Negotiators have stopped trying to win a binding international agreement on carbon emissions. Now it’s up to the people to push our governments to action.
In this selection from his new book, the poet and farmer Wendell Berry connects the dangers of the future to a failure to live fully in the here and now.
Democratic ownership, localized food production, and a shift to renewables are key principles in this growing movement to re-envision our economy.
Last spring, these men were in a small white lobster boat anchored to block the path of an oncoming freighter hauling 40,000 tons of coal. They didn't expect the district attorney to support them.
The cities of Vancouver and Burnaby, as well as First Nations, have all sued the pipeline company Kinder Morgan, which wants to extend a pipeline through a mountain in British Columbia.
There’s no time to waste when it comes to acting on climate change. The world’s most forward-thinking cities are curbing carbon and building for a sustainable future, now.
Jay Inslee’s multipronged approach includes meeting with farmers and members of indigenous tribes, working toward policies like cap-and-trade, and closing the state’s last coal-fired power plant.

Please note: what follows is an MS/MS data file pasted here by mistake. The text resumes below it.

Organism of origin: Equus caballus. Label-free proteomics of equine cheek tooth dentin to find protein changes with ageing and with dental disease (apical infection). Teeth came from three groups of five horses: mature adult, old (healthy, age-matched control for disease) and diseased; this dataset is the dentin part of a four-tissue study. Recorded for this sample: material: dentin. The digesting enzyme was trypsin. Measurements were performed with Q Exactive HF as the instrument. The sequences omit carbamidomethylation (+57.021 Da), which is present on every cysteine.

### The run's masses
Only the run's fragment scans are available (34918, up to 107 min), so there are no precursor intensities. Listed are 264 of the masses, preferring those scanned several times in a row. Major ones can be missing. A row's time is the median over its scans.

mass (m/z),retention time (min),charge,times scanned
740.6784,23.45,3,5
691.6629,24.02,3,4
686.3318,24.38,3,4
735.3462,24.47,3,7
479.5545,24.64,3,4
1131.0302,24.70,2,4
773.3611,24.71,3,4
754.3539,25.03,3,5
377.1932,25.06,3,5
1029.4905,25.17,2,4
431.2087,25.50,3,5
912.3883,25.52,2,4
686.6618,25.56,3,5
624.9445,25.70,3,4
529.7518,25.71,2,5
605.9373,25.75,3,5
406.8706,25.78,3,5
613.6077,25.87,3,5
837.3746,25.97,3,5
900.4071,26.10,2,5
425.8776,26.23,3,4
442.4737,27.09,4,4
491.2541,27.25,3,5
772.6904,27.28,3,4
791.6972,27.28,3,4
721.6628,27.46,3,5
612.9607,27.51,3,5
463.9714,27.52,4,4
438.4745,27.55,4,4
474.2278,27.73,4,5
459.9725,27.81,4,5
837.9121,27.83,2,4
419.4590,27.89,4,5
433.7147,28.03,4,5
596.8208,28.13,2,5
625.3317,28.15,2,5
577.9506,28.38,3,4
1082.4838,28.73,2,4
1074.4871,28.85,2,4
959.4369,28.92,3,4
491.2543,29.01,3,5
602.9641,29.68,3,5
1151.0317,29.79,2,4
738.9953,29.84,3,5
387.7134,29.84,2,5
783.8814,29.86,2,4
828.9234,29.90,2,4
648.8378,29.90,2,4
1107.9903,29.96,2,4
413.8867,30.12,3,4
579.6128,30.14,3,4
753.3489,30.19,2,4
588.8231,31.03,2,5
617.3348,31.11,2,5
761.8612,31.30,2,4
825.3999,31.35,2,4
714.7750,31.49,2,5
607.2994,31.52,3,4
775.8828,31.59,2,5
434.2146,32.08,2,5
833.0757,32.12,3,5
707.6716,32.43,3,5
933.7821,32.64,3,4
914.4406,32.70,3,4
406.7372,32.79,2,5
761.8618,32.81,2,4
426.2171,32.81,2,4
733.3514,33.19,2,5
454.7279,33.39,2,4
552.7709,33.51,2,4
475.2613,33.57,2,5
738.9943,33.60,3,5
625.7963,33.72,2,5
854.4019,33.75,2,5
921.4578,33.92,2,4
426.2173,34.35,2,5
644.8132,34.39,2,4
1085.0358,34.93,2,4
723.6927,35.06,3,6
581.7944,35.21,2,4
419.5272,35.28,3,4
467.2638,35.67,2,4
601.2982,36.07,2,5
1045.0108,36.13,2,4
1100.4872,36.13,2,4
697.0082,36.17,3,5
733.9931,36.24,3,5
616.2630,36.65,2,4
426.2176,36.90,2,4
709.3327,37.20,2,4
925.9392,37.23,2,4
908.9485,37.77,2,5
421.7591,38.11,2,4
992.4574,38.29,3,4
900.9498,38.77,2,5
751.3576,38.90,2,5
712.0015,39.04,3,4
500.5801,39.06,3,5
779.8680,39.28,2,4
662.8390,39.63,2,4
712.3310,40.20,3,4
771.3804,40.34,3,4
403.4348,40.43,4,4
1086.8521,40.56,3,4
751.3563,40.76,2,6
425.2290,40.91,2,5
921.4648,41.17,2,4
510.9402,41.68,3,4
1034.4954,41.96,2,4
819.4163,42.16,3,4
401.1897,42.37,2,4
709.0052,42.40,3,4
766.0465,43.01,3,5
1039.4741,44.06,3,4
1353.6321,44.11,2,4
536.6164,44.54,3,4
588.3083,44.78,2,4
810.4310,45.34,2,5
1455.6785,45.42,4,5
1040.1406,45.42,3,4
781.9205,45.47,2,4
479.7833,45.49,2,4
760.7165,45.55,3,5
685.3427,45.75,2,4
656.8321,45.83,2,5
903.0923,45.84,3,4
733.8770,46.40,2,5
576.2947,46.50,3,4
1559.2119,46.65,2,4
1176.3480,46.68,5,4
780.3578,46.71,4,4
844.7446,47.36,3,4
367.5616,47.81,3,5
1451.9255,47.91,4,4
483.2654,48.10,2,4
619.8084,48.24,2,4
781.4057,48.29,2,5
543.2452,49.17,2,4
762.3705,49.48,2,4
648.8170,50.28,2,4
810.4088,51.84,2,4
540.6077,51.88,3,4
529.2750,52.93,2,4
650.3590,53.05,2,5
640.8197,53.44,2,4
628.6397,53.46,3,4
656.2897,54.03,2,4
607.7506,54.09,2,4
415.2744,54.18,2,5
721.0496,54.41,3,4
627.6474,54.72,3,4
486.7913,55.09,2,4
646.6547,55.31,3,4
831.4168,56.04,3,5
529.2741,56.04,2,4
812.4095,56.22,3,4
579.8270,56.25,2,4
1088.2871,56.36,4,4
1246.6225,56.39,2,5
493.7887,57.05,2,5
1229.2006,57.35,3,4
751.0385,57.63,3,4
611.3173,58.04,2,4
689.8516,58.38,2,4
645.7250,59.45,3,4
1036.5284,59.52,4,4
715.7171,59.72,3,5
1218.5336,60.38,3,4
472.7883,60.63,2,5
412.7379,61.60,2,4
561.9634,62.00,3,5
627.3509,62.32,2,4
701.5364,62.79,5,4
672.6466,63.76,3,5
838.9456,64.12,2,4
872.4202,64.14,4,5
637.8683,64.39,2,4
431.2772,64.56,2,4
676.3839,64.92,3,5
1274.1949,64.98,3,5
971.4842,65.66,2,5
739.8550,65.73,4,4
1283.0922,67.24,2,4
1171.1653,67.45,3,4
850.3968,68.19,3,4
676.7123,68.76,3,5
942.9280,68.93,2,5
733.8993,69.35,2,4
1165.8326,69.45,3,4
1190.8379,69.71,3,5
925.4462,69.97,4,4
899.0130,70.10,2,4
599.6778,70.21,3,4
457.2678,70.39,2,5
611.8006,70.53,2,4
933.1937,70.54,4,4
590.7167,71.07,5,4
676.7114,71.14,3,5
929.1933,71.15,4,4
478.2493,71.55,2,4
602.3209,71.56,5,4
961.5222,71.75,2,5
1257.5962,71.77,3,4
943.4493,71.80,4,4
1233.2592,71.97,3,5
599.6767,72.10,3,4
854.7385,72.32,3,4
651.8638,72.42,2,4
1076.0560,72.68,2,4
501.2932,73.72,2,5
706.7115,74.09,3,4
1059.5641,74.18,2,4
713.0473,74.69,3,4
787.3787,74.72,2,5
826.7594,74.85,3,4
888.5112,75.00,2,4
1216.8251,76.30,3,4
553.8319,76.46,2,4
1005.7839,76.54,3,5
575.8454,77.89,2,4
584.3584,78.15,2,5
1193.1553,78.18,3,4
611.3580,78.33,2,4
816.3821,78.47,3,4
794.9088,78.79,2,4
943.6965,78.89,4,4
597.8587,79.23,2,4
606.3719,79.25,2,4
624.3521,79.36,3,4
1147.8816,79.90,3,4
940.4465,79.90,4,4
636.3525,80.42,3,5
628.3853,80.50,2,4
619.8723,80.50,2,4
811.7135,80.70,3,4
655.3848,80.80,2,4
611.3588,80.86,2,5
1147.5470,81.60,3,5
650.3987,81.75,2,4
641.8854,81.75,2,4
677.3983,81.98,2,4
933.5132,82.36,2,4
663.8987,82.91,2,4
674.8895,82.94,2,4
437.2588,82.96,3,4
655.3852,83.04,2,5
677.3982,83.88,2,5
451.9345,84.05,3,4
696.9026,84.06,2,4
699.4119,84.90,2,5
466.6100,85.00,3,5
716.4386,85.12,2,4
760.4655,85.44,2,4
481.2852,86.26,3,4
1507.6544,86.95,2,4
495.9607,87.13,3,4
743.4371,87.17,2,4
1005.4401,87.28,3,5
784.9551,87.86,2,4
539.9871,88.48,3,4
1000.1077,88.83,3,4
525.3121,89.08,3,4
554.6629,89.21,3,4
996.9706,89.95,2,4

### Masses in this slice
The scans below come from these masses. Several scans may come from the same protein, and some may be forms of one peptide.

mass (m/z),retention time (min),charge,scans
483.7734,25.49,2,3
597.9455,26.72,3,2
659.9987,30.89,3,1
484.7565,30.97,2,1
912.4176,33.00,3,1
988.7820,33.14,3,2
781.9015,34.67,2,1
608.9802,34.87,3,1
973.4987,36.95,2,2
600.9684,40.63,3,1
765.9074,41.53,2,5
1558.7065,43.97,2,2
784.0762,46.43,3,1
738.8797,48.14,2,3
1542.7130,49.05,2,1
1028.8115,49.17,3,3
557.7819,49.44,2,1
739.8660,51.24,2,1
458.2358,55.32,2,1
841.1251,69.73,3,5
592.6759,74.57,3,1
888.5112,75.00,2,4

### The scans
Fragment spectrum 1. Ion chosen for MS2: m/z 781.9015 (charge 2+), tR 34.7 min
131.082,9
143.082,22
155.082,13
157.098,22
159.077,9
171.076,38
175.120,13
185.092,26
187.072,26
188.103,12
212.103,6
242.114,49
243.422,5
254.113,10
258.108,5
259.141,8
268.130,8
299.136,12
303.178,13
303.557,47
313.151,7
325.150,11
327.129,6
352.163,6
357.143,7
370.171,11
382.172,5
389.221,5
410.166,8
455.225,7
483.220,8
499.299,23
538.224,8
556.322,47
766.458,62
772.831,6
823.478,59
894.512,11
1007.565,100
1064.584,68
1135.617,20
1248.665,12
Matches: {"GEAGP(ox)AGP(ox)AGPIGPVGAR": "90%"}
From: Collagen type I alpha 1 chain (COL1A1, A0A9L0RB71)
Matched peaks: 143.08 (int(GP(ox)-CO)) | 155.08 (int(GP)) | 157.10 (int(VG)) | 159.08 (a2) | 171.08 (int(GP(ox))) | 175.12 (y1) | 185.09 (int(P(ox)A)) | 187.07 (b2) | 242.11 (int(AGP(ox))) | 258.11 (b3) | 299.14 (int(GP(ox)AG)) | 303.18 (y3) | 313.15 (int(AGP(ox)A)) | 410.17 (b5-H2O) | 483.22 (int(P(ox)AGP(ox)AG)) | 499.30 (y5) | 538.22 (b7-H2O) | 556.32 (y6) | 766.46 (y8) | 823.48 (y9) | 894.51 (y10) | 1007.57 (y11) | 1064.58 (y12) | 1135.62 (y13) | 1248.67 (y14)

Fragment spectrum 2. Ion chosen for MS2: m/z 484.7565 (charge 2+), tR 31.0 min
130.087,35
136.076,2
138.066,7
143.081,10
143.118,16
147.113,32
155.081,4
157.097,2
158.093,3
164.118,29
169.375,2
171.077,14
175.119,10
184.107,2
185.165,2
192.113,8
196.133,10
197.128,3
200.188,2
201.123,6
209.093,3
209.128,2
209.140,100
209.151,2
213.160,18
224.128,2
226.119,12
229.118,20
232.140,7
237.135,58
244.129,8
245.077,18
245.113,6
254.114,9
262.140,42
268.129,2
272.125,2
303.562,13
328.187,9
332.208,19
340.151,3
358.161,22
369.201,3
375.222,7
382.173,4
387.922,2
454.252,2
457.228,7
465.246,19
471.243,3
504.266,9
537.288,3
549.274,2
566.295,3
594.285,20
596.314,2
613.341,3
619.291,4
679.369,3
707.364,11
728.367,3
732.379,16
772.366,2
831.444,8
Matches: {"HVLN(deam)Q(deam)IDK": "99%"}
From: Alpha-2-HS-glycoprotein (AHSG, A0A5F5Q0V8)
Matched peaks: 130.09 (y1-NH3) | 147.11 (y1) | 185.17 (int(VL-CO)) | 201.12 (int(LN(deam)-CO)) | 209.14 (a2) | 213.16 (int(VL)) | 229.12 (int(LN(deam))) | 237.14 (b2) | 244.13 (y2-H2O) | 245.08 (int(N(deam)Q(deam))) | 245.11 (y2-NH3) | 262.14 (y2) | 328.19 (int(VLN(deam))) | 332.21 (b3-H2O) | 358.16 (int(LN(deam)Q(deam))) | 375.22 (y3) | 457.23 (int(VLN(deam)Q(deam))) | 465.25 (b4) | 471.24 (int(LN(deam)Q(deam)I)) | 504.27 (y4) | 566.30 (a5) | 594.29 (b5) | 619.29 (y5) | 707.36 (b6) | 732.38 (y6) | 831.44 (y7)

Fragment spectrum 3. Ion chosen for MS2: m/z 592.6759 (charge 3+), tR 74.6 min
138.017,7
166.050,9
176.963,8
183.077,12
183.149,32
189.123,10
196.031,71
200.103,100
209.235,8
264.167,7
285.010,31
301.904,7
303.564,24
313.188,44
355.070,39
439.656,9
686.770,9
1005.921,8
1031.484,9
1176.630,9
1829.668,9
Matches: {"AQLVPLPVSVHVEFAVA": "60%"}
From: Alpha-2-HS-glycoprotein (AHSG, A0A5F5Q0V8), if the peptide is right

The attempt to solve our ecological and social crises through economic growth is a fool’s task, because both crises have a common cause: an infinite-planet, perpetual-growth economy has met the limits of a finite planet.
From people who are still literally marching to campaigns to sue the government for failing to take action on climate change, these projects make it clear that the People’s Climate March was just the beginning.
Naomi Klein’s powerful new book explains why not only can the climate movement win—but it’s our best chance at overturning some of history’s greatest injustices.
The leading strategies in the climate justice movement already resemble the Cold War policies of containment, roll-back, and isolation. But can they wear down the political power of the fossil fuel industry?
“By the end of the day The Future will be reduced to a puddle of melt water. But hundreds of people will have engaged with it: touched it, photographed it, talked about it, posted or tweeted about it.”